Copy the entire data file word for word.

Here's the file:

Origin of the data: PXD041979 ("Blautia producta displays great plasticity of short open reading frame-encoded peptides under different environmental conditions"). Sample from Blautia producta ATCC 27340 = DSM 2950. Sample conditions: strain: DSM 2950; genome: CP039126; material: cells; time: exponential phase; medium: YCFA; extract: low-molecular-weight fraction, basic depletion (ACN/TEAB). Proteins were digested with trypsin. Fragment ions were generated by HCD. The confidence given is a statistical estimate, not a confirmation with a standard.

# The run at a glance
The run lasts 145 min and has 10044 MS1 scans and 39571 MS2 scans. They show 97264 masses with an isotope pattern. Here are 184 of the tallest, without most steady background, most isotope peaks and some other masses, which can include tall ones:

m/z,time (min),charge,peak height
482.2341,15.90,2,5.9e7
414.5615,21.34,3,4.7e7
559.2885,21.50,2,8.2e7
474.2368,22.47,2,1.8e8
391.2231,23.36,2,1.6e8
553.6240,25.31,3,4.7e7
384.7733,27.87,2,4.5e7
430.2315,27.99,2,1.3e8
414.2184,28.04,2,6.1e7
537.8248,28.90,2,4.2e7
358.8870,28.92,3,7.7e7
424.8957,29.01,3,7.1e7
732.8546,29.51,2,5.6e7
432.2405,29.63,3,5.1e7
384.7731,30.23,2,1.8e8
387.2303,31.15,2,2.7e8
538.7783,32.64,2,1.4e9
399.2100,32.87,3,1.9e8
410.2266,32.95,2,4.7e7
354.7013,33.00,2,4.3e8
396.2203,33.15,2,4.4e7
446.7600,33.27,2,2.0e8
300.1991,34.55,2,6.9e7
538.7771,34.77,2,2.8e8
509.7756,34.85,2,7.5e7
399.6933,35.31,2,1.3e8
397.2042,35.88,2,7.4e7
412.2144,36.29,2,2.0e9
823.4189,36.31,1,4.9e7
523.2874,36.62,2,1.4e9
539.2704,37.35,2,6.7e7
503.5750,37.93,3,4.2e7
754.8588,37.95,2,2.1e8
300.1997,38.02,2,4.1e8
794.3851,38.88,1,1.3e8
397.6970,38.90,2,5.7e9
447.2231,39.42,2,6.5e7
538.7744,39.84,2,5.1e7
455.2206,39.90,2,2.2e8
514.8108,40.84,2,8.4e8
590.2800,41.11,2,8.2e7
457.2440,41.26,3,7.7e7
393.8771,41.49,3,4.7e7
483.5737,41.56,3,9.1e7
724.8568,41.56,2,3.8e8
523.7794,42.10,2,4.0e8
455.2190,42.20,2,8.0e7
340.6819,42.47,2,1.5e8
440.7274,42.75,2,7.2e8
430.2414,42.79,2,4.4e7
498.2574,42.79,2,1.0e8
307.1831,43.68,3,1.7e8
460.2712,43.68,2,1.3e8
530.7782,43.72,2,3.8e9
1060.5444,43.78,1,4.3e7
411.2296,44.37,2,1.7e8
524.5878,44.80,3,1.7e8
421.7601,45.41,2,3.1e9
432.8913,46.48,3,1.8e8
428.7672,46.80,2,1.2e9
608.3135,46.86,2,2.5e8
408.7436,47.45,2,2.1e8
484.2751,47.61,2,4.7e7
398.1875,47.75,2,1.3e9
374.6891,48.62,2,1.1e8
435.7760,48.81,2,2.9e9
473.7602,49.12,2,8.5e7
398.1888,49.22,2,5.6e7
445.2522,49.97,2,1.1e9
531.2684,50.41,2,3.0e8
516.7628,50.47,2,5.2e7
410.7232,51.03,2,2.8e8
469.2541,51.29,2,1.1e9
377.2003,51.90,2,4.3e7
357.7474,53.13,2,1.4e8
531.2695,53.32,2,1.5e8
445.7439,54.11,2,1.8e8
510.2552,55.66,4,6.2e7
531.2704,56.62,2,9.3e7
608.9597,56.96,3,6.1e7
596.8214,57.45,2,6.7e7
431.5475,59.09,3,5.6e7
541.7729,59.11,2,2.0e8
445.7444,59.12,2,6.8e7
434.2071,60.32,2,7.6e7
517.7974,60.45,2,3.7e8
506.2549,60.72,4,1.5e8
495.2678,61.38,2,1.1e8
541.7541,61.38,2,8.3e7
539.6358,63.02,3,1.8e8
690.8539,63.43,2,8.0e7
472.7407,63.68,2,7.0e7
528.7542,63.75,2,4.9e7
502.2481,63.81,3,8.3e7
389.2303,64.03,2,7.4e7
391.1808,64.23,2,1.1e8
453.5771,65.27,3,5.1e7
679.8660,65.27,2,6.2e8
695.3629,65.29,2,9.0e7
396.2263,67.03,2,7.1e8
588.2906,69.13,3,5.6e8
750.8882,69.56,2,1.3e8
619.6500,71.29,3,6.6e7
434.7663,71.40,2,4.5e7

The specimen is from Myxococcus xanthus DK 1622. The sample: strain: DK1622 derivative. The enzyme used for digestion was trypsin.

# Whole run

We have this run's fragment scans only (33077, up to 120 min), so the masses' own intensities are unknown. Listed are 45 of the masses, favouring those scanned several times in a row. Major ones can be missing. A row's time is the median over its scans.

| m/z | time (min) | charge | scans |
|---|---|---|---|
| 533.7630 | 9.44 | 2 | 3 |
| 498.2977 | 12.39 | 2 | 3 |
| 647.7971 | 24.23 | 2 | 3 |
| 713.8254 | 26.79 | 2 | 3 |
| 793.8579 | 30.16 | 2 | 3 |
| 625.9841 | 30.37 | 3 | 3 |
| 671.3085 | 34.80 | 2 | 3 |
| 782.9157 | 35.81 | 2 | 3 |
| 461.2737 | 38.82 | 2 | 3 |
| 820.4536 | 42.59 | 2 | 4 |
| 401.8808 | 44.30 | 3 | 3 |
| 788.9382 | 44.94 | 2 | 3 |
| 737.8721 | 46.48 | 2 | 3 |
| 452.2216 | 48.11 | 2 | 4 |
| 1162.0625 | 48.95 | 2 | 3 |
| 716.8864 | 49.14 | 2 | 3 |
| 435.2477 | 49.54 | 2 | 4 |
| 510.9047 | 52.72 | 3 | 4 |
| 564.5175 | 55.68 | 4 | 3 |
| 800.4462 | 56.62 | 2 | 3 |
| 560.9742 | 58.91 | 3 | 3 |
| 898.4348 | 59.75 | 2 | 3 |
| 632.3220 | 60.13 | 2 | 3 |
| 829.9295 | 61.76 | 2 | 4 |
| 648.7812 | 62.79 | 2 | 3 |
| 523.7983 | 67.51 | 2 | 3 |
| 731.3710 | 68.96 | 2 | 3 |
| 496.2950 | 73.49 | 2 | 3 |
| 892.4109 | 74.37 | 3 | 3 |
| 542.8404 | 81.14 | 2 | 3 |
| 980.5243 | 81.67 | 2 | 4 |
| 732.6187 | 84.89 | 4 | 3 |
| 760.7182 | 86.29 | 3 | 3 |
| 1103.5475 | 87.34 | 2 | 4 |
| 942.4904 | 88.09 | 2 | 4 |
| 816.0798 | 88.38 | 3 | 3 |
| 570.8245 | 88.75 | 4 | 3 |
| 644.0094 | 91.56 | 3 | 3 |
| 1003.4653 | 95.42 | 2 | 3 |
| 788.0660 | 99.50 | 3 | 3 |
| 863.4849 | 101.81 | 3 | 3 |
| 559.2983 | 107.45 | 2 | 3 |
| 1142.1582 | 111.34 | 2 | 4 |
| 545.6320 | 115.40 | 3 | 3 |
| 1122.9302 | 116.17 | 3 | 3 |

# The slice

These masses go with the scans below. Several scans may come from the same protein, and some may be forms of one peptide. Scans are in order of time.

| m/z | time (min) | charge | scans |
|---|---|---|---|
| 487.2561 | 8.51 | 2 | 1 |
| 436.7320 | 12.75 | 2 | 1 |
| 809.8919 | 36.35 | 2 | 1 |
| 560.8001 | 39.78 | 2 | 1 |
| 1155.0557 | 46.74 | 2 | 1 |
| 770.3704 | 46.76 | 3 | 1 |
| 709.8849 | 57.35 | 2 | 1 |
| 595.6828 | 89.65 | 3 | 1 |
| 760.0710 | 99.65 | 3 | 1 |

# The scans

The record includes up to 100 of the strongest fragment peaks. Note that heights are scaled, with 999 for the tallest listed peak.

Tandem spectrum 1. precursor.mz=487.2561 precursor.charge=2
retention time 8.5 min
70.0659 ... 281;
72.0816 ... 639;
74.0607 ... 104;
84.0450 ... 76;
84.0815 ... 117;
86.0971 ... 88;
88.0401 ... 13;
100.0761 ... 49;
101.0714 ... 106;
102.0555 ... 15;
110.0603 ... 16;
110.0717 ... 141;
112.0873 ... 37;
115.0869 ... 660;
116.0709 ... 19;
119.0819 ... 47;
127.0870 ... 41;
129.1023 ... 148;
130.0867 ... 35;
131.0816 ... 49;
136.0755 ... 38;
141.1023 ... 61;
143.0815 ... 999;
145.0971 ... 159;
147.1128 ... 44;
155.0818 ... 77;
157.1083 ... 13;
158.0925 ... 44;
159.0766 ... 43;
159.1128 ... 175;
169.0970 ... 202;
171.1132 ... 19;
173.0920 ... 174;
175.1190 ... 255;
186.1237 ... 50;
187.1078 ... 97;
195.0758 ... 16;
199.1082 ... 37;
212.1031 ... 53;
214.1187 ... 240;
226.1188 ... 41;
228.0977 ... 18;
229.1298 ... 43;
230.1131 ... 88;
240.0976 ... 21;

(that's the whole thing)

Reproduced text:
Origin of the data: PXD041979 ("Blautia producta displays great plasticity of short open reading frame-encoded peptides under different environmental conditions"). Sample from Blautia producta ATCC 27340 = DSM 2950. Sample conditions: strain: DSM 2950; genome: CP039126; material: cells; time: exponential phase; medium: YCFA; extract: low-molecular-weight fraction, basic depletion (ACN/TEAB). Proteins were digested with trypsin. Fragment ions were generated by HCD. The confidence given is a statistical estimate, not a confirmation with a standard.

# The run at a glance
The run lasts 145 min and has 10044 MS1 scans and 39571 MS2 scans. They show 97264 masses with an isotope pattern. Here are 184 of the tallest, without most steady background, most isotope peaks and some other masses, which can include tall ones:

m/z,time (min),charge,peak height
482.2341,15.90,2,5.9e7
414.5615,21.34,3,4.7e7
559.2885,21.50,2,8.2e7
474.2368,22.47,2,1.8e8
391.2231,23.36,2,1.6e8
553.6240,25.31,3,4.7e7
384.7733,27.87,2,4.5e7
430.2315,27.99,2,1.3e8
414.2184,28.04,2,6.1e7
537.8248,28.90,2,4.2e7
358.8870,28.92,3,7.7e7
424.8957,29.01,3,7.1e7
732.8546,29.51,2,5.6e7
432.2405,29.63,3,5.1e7
384.7731,30.23,2,1.8e8
387.2303,31.15,2,2.7e8
538.7783,32.64,2,1.4e9
399.2100,32.87,3,1.9e8
410.2266,32.95,2,4.7e7
354.7013,33.00,2,4.3e8
396.2203,33.15,2,4.4e7
446.7600,33.27,2,2.0e8
300.1991,34.55,2,6.9e7
538.7771,34.77,2,2.8e8
509.7756,34.85,2,7.5e7
399.6933,35.31,2,1.3e8
397.2042,35.88,2,7.4e7
412.2144,36.29,2,2.0e9
823.4189,36.31,1,4.9e7
523.2874,36.62,2,1.4e9
539.2704,37.35,2,6.7e7
503.5750,37.93,3,4.2e7
754.8588,37.95,2,2.1e8
300.1997,38.02,2,4.1e8
794.3851,38.88,1,1.3e8
397.6970,38.90,2,5.7e9
447.2231,39.42,2,6.5e7
538.7744,39.84,2,5.1e7
455.2206,39.90,2,2.2e8
514.8108,40.84,2,8.4e8
590.2800,41.11,2,8.2e7
457.2440,41.26,3,7.7e7
393.8771,41.49,3,4.7e7
483.5737,41.56,3,9.1e7
724.8568,41.56,2,3.8e8
523.7794,42.10,2,4.0e8
455.2190,42.20,2,8.0e7
340.6819,42.47,2,1.5e8
440.7274,42.75,2,7.2e8
430.2414,42.79,2,4.4e7
498.2574,42.79,2,1.0e8
307.1831,43.68,3,1.7e8
460.2712,43.68,2,1.3e8
530.7782,43.72,2,3.8e9
1060.5444,43.78,1,4.3e7
411.2296,44.37,2,1.7e8
524.5878,44.80,3,1.7e8
421.7601,45.41,2,3.1e9
432.8913,46.48,3,1.8e8
428.7672,46.80,2,1.2e9
608.3135,46.86,2,2.5e8
408.7436,47.45,2,2.1e8
484.2751,47.61,2,4.7e7
398.1875,47.75,2,1.3e9
374.6891,48.62,2,1.1e8
435.7760,48.81,2,2.9e9
473.7602,49.12,2,8.5e7
398.1888,49.22,2,5.6e7
445.2522,49.97,2,1.1e9
531.2684,50.41,2,3.0e8
516.7628,50.47,2,5.2e7
410.7232,51.03,2,2.8e8
469.2541,51.29,2,1.1e9
377.2003,51.90,2,4.3e7
357.7474,53.13,2,1.4e8
531.2695,53.32,2,1.5e8
445.7439,54.11,2,1.8e8
510.2552,55.66,4,6.2e7
531.2704,56.62,2,9.3e7
608.9597,56.96,3,6.1e7
596.8214,57.45,2,6.7e7
431.5475,59.09,3,5.6e7
541.7729,59.11,2,2.0e8
445.7444,59.12,2,6.8e7
434.2071,60.32,2,7.6e7
517.7974,60.45,2,3.7e8
506.2549,60.72,4,1.5e8
495.2678,61.38,2,1.1e8
541.7541,61.38,2,8.3e7
539.6358,63.02,3,1.8e8
690.8539,63.43,2,8.0e7
472.7407,63.68,2,7.0e7
528.7542,63.75,2,4.9e7
502.2481,63.81,3,8.3e7
389.2303,64.03,2,7.4e7
391.1808,64.23,2,1.1e8
453.5771,65.27,3,5.1e7
679.8660,65.27,2,6.2e8
695.3629,65.29,2,9.0e7
396.2263,67.03,2,7.1e8
588.2906,69.13,3,5.6e8
750.8882,69.56,2,1.3e8
619.6500,71.29,3,6.6e7
434.7663,71.40,2,4.5e7

The specimen is from Myxococcus xanthus DK 1622. The sample: strain: DK1622 derivative. The enzyme used for digestion was trypsin.

# Whole run

We have this run's fragment scans only (33077, up to 120 min), so the masses' own intensities are unknown. Listed are 45 of the masses, favouring those scanned several times in a row. Major ones can be missing. A row's time is the median over its scans.

| m/z | time (min) | charge | scans |
|---|---|---|---|
| 533.7630 | 9.44 | 2 | 3 |
| 498.2977 | 12.39 | 2 | 3 |
| 647.7971 | 24.23 | 2 | 3 |
| 713.8254 | 26.79 | 2 | 3 |
| 793.8579 | 30.16 | 2 | 3 |
| 625.9841 | 30.37 | 3 | 3 |
| 671.3085 | 34.80 | 2 | 3 |
| 782.9157 | 35.81 | 2 | 3 |
| 461.2737 | 38.82 | 2 | 3 |
| 820.4536 | 42.59 | 2 | 4 |
| 401.8808 | 44.30 | 3 | 3 |
| 788.9382 | 44.94 | 2 | 3 |
| 737.8721 | 46.48 | 2 | 3 |
| 452.2216 | 48.11 | 2 | 4 |
| 1162.0625 | 48.95 | 2 | 3 |
| 716.8864 | 49.14 | 2 | 3 |
| 435.2477 | 49.54 | 2 | 4 |
| 510.9047 | 52.72 | 3 | 4 |
| 564.5175 | 55.68 | 4 | 3 |
| 800.4462 | 56.62 | 2 | 3 |
| 560.9742 | 58.91 | 3 | 3 |
| 898.4348 | 59.75 | 2 | 3 |
| 632.3220 | 60.13 | 2 | 3 |
| 829.9295 | 61.76 | 2 | 4 |
| 648.7812 | 62.79 | 2 | 3 |
| 523.7983 | 67.51 | 2 | 3 |
| 731.3710 | 68.96 | 2 | 3 |
| 496.2950 | 73.49 | 2 | 3 |
| 892.4109 | 74.37 | 3 | 3 |
| 542.8404 | 81.14 | 2 | 3 |
| 980.5243 | 81.67 | 2 | 4 |
| 732.6187 | 84.89 | 4 | 3 |
| 760.7182 | 86.29 | 3 | 3 |
| 1103.5475 | 87.34 | 2 | 4 |
| 942.4904 | 88.09 | 2 | 4 |
| 816.0798 | 88.38 | 3 | 3 |
| 570.8245 | 88.75 | 4 | 3 |
| 644.0094 | 91.56 | 3 | 3 |
| 1003.4653 | 95.42 | 2 | 3 |
| 788.0660 | 99.50 | 3 | 3 |
| 863.4849 | 101.81 | 3 | 3 |
| 559.2983 | 107.45 | 2 | 3 |
| 1142.1582 | 111.34 | 2 | 4 |
| 545.6320 | 115.40 | 3 | 3 |
| 1122.9302 | 116.17 | 3 | 3 |

# The slice

These masses go with the scans below. Several scans may come from the same protein, and some may be forms of one peptide. Scans are in order of time.

| m/z | time (min) | charge | scans |
|---|---|---|---|
| 487.2561 | 8.51 | 2 | 1 |
| 436.7320 | 12.75 | 2 | 1 |
| 809.8919 | 36.35 | 2 | 1 |
| 560.8001 | 39.78 | 2 | 1 |
| 1155.0557 | 46.74 | 2 | 1 |
| 770.3704 | 46.76 | 3 | 1 |
| 709.8849 | 57.35 | 2 | 1 |
| 595.6828 | 89.65 | 3 | 1 |
| 760.0710 | 99.65 | 3 | 1 |

# The scans

The record includes up to 100 of the strongest fragment peaks. Note that heights are scaled, with 999 for the tallest listed peak.

Tandem spectrum 1. precursor.mz=487.2561 precursor.charge=2
retention time 8.5 min
70.0659 ... 281;
72.0816 ... 639;
74.0607 ... 104;
84.0450 ... 76;
84.0815 ... 117;
86.0971 ... 88;
88.0401 ... 13;
100.0761 ... 49;
101.0714 ... 106;
102.0555 ... 15;
110.0603 ... 16;
110.0717 ... 141;
112.0873 ... 37;
115.0869 ... 660;
116.0709 ... 19;
119.0819 ... 47;
127.0870 ... 41;
129.1023 ... 148;
130.0867 ... 35;
131.0816 ... 49;
136.0755 ... 38;
141.1023 ... 61;
143.0815 ... 999;
145.0971 ... 159;
147.1128 ... 44;
155.0818 ... 77;
157.1083 ... 13;
158.0925 ... 44;
159.0766 ... 43;
159.1128 ... 175;
169.0970 ... 202;
171.1132 ... 19;
173.0920 ... 174;
175.1190 ... 255;
186.1237 ... 50;
187.1078 ... 97;
195.0758 ... 16;
199.1082 ... 37;
212.1031 ... 53;
214.1187 ... 240;
226.1188 ... 41;
228.0977 ... 18;
229.1298 ... 43;
230.1131 ... 88;
240.0976 ... 21;